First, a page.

Overcoats, an indie pop duo from New York that consists of JJ Mitchell and Hana Elion, has built a solid reputation as a talented group that creates melodic, appealing songs that feature distinctive lead vocals and harmonies. The duo are also skilled songwriters who come up with fresh ideas and unique sounds, and their lyrics are thoughtful and interesting.
With their two previous albums—YOUNG (in 2017) and The Fight (2020), Overcoats has explored different music styles to blend with their trademark melodies and harmonies. They’ve effectively added elements of punk rock and electronics to their music. But notwithstanding the notable songs on their first two albums, the duo has truly hit their stride with their new album, Winner, which finds the group moving in a more pop direction. This album will be released this Friday, April 7.
Winner is full of warm, engaging songs that have catchy melodies, hooky choruses and upbeat lyrics. Two of the leadoff tracks—“Never Let You Go” and “New Suede Shoes”—are good examples of their vibrant new sound. Other song highlights include the title cut “Winner,” “Vagabond,” “Horsegirl” and “Want You Back.”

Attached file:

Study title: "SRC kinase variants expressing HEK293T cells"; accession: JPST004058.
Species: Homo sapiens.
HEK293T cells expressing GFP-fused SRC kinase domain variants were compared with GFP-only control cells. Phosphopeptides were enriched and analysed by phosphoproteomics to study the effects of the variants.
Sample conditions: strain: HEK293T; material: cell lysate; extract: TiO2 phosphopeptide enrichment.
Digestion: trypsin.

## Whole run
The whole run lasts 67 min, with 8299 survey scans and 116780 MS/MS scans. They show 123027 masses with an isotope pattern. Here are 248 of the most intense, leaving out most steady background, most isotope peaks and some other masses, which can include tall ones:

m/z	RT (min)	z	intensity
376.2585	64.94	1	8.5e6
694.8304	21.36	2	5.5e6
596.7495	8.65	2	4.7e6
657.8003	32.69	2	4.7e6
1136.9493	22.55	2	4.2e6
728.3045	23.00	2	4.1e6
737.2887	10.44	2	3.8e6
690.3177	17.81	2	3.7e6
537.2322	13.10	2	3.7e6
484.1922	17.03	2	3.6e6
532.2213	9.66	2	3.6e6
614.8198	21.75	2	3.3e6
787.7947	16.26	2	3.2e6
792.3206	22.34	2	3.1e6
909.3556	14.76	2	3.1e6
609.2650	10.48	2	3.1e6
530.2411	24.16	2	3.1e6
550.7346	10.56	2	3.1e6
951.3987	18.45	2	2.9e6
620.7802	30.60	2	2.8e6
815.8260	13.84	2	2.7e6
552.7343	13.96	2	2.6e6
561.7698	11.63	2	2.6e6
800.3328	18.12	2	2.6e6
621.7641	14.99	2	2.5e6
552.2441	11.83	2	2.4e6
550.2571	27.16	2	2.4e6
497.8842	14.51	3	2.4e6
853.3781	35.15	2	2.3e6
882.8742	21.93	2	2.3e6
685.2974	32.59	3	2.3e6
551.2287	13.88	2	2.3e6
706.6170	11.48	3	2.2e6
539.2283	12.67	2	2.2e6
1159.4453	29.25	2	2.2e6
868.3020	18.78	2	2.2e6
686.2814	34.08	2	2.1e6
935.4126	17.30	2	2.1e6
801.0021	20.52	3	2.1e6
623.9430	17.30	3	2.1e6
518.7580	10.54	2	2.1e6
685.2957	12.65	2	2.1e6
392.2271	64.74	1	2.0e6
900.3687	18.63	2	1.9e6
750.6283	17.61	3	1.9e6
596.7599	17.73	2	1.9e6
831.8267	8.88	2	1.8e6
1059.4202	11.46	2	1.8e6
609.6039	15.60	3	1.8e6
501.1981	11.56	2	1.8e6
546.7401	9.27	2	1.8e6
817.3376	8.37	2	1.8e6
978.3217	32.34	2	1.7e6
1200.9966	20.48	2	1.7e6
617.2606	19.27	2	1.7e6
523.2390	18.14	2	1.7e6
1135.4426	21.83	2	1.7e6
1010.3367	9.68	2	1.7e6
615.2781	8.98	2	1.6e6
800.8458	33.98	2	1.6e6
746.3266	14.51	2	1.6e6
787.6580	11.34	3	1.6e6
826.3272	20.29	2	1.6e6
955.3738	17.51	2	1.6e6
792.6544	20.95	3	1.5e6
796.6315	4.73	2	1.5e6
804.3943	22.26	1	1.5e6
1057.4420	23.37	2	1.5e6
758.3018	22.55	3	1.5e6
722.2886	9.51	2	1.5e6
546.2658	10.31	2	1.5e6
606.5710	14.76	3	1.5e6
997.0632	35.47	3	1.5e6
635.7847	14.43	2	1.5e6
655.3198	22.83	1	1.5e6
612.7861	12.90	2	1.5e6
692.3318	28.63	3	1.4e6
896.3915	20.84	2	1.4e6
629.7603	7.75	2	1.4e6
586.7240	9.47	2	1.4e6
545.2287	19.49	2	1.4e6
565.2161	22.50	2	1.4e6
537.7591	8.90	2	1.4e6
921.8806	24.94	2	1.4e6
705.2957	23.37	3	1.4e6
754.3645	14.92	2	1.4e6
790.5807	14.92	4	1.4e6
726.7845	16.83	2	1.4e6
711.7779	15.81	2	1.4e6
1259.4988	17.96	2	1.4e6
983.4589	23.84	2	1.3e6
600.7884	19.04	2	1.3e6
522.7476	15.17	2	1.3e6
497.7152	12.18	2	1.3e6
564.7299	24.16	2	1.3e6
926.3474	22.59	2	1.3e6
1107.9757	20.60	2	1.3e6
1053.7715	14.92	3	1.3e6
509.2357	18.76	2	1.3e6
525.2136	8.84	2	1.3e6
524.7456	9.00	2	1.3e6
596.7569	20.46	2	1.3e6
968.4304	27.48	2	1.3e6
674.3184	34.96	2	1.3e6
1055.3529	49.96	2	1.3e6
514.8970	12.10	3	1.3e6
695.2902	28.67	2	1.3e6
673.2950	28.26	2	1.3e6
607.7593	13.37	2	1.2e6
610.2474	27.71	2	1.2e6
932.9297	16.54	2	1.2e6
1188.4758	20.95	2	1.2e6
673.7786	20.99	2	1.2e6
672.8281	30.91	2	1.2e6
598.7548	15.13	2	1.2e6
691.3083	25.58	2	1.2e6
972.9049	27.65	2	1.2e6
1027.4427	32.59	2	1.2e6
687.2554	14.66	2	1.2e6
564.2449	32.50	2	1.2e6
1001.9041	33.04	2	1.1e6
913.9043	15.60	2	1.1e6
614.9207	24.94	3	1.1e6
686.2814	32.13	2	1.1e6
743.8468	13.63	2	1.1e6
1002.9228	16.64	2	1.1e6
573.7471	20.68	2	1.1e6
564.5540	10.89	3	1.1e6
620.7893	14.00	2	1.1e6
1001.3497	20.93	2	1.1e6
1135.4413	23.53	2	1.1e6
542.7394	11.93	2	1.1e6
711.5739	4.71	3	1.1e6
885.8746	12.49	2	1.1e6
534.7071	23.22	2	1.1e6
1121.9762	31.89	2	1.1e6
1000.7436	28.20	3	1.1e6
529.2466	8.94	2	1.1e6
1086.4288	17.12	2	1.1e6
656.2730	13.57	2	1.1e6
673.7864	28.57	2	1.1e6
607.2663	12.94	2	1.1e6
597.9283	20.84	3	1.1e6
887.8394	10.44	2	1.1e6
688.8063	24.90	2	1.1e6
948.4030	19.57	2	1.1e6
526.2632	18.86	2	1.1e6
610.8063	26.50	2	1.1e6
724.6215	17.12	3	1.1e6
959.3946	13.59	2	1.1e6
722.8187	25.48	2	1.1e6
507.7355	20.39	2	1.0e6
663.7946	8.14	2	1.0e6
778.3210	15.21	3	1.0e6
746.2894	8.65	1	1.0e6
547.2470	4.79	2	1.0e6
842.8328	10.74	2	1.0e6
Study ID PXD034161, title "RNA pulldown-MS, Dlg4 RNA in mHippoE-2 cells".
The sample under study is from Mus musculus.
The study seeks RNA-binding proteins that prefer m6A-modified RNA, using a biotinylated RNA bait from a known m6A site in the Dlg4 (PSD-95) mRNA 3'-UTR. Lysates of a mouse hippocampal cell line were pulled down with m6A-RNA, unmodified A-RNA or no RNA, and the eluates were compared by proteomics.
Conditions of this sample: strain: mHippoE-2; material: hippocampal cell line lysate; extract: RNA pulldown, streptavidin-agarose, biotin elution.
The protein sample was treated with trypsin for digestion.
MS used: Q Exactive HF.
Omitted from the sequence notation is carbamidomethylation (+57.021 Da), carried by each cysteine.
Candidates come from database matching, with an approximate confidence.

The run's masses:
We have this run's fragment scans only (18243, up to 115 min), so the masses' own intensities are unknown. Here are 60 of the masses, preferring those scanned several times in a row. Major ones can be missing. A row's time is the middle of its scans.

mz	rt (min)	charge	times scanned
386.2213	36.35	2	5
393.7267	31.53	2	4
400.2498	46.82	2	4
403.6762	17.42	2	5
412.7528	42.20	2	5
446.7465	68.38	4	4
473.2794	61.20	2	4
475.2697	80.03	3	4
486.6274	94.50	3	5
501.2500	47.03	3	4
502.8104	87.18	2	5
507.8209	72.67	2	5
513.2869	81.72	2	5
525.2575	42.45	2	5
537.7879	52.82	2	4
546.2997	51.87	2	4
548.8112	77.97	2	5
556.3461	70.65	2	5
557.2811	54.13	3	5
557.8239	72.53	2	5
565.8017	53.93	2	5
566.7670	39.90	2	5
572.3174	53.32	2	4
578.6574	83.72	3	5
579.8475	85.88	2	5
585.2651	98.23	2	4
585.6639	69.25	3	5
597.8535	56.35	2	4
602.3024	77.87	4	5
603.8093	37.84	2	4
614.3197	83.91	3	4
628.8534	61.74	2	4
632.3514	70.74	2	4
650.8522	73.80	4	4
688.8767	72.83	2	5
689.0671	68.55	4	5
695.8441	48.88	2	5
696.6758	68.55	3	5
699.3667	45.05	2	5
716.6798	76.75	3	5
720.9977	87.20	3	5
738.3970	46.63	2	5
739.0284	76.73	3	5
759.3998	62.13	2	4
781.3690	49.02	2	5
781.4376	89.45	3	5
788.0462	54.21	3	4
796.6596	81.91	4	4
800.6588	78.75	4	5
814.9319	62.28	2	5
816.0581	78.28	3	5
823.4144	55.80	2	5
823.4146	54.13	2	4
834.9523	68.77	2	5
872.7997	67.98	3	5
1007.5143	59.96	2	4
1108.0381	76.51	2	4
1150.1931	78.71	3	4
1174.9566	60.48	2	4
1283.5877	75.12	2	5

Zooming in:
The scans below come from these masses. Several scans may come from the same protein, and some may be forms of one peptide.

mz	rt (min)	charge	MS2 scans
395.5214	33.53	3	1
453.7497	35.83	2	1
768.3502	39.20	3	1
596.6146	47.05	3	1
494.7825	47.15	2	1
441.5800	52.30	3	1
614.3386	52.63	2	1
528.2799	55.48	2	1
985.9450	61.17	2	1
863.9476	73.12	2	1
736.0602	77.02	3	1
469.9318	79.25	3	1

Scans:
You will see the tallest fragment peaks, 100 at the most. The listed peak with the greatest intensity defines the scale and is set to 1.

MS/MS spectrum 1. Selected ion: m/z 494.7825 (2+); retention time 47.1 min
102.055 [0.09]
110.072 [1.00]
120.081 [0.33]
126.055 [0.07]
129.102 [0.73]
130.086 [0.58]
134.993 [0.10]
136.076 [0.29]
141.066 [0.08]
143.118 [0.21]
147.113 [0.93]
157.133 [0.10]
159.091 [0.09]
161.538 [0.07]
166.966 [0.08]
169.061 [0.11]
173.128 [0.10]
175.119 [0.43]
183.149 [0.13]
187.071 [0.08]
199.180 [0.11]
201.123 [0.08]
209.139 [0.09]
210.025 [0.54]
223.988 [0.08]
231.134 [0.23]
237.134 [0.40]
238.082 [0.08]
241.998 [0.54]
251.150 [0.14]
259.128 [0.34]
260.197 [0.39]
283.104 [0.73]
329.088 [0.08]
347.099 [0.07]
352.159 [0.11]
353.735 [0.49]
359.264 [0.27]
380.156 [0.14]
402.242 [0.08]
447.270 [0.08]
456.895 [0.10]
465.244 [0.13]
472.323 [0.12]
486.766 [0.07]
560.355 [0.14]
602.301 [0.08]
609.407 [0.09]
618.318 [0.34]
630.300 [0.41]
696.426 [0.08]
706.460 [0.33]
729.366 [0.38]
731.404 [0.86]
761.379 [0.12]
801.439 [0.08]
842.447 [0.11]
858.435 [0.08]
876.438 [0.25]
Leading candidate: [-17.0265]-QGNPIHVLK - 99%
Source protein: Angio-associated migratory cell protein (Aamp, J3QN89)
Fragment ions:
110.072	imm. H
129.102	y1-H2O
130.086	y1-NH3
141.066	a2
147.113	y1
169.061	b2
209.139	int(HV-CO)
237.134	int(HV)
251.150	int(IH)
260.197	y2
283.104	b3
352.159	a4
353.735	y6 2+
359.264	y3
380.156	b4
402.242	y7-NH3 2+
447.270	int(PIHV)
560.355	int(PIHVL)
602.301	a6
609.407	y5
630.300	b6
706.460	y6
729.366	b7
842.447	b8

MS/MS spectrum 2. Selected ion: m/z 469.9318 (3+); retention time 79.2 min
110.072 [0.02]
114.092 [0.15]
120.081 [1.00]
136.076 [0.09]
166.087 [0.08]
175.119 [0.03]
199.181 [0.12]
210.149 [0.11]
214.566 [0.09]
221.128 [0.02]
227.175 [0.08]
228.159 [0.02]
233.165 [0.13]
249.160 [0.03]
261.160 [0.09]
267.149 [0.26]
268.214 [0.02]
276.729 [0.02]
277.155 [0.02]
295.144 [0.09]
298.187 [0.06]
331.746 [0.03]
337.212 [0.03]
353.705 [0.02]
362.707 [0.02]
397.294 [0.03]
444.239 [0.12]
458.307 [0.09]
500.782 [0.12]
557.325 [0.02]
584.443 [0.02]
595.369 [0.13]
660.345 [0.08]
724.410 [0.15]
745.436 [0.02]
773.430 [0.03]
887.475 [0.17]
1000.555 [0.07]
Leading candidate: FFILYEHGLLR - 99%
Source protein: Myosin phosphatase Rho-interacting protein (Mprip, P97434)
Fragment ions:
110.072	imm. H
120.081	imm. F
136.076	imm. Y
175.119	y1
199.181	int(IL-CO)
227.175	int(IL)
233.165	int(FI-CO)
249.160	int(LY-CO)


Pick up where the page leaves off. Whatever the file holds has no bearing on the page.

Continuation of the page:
For the new album, Overcoats teamed up with Daniel Tashian, who is a Grammy-winning producer & songwriter based in Nashville. Tashian is known for his excellent work with Kacey Musgraves (on her Golden Hour and Star-Crossed albums), and he’s also worked with Tenille Townes and Birdy. Tashian collaborated with Overcoats on almost all the songs on the Winner album.
Mitchell and Elion first met in Connecticut, where they were attending college at Wesleyan University. They became friends and connected musically, and found that they loved singing together. Soon after, they began performing live and writing songs.
Here’s the video of Overcoats’ new song, “Never Let You Go.”
In 2015, while they were still in college, they released their first EP, called Overcoats. Then after college, they wrote the songs for their first full-length album, YOUNG, which was released in 2017. This was followed by their second album, The Fight, in 2020.